To young children, words, sounds, and rhythms, offer endless possibilities, and poetry is a wonderful way to express and explore emerging language growth. Rhymes make poetry accessible, predictable, and easy for them to remember. The goal of using poetry is to expand young children’s vocabulary which allows them to communicate with others. Through repetition, children quickly gain familiarity and then mastery of the language.
Dr. Bernice Cullinan from New York University stated that, “Children like humorous poems. Most children do not like sentimental and serious poetry, or poems difficult to understand. They like poetry with clear-cut rhymes and rhythm, but not poems that depend on imagery.” Jim Trelease said the rules for retaining or developing a love of poetry with young children are: “Read it aloud; read it often; keep it simple; keep it joyous or spooky or exciting.”
Begin each week with a short, fun poem or nursery rhyme that relates to children’s interests. Recite it not only several times at group time in the morning but also throughout the day; on the playground, and at the end of the day.
Infants: Fingerplays & Sound Effects – Speak in warm expressive voices in attending to their needs and when playing with them; recite nursery rhymes and other verses with appealing rhythms and sound patterns. Add fingerplays and sound effects at rest time and diaper changing time to capture their interest.
Toddlers: Flannel Board & Puppets – Have toddlers help put up flannel board pieces or use puppets that dramatize the words of their favorite poems and nursery rhymes. This is a wonderful way for shy children to learn poems and nursery rhymes because the puppets or the flannel pieces do the talking for them.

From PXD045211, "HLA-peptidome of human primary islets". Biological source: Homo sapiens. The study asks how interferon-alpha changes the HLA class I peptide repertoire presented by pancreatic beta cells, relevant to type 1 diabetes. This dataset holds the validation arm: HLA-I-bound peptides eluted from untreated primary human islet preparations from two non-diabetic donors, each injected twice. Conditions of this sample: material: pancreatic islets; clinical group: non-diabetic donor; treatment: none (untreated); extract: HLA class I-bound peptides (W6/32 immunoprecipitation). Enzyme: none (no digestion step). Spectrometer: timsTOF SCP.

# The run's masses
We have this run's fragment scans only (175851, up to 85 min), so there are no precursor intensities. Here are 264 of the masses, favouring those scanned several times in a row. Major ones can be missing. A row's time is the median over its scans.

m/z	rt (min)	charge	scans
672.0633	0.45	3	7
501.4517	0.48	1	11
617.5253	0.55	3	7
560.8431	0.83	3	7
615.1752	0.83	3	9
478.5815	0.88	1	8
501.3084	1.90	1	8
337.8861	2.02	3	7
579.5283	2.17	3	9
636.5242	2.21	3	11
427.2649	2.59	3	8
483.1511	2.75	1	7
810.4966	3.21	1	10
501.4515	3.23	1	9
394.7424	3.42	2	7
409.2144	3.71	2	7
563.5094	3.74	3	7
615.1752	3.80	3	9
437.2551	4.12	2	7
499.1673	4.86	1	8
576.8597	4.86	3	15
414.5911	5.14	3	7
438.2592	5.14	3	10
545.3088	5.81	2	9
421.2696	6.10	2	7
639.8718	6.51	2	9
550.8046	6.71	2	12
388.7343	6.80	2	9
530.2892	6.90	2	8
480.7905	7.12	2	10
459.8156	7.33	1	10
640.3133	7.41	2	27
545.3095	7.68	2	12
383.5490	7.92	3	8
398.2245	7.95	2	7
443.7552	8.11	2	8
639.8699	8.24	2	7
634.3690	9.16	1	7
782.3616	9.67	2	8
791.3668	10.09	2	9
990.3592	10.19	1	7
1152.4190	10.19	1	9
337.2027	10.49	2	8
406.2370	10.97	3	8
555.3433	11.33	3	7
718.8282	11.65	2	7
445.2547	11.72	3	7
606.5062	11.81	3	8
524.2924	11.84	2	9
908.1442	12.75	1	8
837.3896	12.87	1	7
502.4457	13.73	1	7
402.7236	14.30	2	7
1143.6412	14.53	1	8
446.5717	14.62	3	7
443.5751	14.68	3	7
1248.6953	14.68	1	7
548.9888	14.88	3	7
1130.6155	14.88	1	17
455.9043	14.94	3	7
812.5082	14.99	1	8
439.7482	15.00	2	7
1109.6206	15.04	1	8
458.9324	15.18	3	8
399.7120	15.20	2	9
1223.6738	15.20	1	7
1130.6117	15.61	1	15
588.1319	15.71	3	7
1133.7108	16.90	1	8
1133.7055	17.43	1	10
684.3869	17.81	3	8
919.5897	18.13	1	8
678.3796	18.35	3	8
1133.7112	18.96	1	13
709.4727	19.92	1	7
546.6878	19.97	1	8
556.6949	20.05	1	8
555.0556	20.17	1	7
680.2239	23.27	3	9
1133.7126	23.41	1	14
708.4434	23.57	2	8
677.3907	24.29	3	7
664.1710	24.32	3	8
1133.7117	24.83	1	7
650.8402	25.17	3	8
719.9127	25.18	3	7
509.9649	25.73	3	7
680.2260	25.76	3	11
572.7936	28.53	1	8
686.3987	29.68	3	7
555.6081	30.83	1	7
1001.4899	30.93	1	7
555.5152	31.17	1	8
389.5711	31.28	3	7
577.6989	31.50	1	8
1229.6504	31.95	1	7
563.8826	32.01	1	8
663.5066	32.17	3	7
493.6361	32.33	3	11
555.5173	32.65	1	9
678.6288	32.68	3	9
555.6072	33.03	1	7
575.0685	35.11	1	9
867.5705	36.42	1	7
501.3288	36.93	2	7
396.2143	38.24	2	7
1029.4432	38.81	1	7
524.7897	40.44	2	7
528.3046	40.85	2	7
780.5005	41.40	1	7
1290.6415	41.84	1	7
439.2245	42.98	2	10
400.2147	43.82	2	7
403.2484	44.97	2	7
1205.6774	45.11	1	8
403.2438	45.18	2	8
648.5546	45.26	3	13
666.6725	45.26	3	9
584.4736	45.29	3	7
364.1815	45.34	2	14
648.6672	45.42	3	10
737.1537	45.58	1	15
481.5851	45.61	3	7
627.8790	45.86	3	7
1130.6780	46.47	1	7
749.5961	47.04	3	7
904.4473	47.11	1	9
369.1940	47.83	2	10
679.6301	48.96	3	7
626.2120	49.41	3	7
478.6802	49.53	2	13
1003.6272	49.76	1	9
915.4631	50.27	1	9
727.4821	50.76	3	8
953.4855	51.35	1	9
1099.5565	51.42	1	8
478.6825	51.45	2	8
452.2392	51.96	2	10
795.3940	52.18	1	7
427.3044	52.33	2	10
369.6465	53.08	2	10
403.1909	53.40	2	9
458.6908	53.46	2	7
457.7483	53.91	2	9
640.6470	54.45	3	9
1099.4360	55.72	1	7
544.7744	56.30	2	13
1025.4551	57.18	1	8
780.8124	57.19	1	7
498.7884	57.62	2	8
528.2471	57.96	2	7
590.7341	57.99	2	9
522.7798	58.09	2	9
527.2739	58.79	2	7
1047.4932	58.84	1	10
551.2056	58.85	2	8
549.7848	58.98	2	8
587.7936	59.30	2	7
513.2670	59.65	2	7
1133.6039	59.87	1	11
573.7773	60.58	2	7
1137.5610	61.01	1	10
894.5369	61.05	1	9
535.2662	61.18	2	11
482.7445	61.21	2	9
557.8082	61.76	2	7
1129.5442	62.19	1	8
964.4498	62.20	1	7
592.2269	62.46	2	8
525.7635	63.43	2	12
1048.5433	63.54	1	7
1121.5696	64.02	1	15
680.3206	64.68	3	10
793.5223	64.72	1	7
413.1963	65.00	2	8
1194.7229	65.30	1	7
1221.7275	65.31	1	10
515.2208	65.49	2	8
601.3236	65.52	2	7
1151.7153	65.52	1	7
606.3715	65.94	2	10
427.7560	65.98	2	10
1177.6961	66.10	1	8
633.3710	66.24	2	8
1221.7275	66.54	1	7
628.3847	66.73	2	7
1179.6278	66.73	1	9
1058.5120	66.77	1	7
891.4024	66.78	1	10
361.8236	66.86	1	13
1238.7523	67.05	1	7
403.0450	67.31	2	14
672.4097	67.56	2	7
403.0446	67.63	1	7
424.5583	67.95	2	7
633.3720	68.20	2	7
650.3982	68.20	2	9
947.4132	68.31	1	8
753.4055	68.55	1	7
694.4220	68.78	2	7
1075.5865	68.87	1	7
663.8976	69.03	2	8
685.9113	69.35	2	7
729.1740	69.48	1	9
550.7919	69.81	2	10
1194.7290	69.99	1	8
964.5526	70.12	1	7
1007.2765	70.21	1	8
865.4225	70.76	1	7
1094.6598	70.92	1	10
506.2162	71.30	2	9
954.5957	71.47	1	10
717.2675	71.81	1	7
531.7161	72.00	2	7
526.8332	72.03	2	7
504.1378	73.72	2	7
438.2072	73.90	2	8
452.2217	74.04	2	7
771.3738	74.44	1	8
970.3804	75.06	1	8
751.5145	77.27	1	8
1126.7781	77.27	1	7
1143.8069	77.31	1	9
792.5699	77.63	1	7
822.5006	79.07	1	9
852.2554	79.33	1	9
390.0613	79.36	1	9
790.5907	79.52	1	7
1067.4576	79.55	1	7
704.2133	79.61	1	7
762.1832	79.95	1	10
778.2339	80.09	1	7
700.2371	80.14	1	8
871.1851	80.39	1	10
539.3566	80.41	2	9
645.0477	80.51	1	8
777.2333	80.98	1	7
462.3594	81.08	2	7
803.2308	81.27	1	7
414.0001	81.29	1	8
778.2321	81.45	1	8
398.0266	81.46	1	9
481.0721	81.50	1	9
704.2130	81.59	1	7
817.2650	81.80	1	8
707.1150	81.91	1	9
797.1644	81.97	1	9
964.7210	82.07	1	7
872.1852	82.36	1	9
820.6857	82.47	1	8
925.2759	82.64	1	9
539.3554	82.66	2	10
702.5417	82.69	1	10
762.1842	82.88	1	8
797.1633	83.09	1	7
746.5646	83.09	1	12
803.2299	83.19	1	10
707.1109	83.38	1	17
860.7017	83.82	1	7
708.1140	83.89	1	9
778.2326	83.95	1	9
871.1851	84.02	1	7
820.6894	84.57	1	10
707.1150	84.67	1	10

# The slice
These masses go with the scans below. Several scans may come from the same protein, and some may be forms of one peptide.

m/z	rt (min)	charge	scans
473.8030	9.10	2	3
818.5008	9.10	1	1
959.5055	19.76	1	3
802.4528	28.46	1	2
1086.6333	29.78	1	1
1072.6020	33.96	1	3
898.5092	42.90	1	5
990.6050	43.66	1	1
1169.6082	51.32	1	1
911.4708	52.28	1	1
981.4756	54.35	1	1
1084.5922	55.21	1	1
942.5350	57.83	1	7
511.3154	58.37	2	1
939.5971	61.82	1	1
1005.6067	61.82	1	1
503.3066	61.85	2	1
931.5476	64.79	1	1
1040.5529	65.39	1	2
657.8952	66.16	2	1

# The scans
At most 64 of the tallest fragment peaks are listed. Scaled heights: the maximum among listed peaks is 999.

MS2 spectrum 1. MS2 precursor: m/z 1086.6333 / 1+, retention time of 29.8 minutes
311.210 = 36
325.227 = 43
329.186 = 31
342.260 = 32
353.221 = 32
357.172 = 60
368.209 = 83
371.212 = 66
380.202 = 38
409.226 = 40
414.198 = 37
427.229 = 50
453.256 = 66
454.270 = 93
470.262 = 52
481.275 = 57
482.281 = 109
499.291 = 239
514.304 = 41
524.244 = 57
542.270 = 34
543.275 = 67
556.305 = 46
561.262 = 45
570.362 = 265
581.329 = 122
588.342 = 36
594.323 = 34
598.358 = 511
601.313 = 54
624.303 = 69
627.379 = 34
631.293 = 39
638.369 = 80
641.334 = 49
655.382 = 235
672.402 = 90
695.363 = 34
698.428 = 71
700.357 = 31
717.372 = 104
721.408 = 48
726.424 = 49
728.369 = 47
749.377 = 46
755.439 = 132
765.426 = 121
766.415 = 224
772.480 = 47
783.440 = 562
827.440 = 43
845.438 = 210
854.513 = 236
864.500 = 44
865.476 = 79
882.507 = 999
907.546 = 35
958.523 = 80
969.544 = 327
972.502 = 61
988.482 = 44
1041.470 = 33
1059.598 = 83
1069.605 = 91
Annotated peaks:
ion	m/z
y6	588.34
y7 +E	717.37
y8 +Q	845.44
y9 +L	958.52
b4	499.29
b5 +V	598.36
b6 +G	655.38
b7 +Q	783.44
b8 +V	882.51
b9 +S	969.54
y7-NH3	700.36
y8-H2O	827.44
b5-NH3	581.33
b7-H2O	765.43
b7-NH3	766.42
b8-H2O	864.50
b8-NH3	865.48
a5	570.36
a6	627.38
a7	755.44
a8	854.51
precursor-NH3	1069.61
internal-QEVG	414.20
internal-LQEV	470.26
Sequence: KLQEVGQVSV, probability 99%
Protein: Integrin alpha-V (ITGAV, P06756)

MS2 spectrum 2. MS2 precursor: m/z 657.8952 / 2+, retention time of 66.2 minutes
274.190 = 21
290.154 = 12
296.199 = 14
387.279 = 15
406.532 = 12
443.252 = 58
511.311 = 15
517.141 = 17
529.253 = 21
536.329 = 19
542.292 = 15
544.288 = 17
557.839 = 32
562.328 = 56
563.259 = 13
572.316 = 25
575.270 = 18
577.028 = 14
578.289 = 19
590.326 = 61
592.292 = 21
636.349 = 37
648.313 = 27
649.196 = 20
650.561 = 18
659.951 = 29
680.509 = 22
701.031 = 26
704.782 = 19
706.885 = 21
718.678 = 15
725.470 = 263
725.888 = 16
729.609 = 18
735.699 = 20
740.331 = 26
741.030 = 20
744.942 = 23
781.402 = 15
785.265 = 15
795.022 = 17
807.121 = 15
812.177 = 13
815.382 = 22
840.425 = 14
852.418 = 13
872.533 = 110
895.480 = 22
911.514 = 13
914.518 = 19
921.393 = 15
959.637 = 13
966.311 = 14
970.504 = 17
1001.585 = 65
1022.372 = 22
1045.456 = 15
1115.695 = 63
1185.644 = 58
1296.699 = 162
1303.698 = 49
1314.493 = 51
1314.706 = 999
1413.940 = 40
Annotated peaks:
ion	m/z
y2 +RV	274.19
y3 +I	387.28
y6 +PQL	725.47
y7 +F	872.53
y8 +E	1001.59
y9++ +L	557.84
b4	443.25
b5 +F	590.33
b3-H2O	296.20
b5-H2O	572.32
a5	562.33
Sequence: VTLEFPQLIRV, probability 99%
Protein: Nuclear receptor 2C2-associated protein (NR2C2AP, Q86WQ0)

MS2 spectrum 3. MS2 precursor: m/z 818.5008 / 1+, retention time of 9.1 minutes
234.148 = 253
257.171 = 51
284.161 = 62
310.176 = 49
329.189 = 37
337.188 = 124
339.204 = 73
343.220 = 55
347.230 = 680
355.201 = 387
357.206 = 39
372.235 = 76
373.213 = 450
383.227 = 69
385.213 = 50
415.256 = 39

Preschool: Rebus Experience Chart – Write poems or nursery rhymes in large letters on an experience chart so everyone can see. It doesn’t matter if children can’t read the words. Following along will help them make the important links between oral and written language. Encourage children to make pictures of some of the words and tape them to the line where the words should be so that the children read the rebus pictures for the words that go along with the poem.
Some research suggests that the roots of phonemic awareness, a powerful predictor of later reading success, are found in traditional rhyming, skipping, and word games. Studies have found that three-year-olds knowledge of nursery rhymes specifically related to their more abstract phonological knowledge later on. Engaging children in choral reading of rhymes and rhythms allows them to associate the symbols with the sounds they hear in these words.
“Poetry appreciation is like a ball, it is more caught than taught.” Leland Jacobs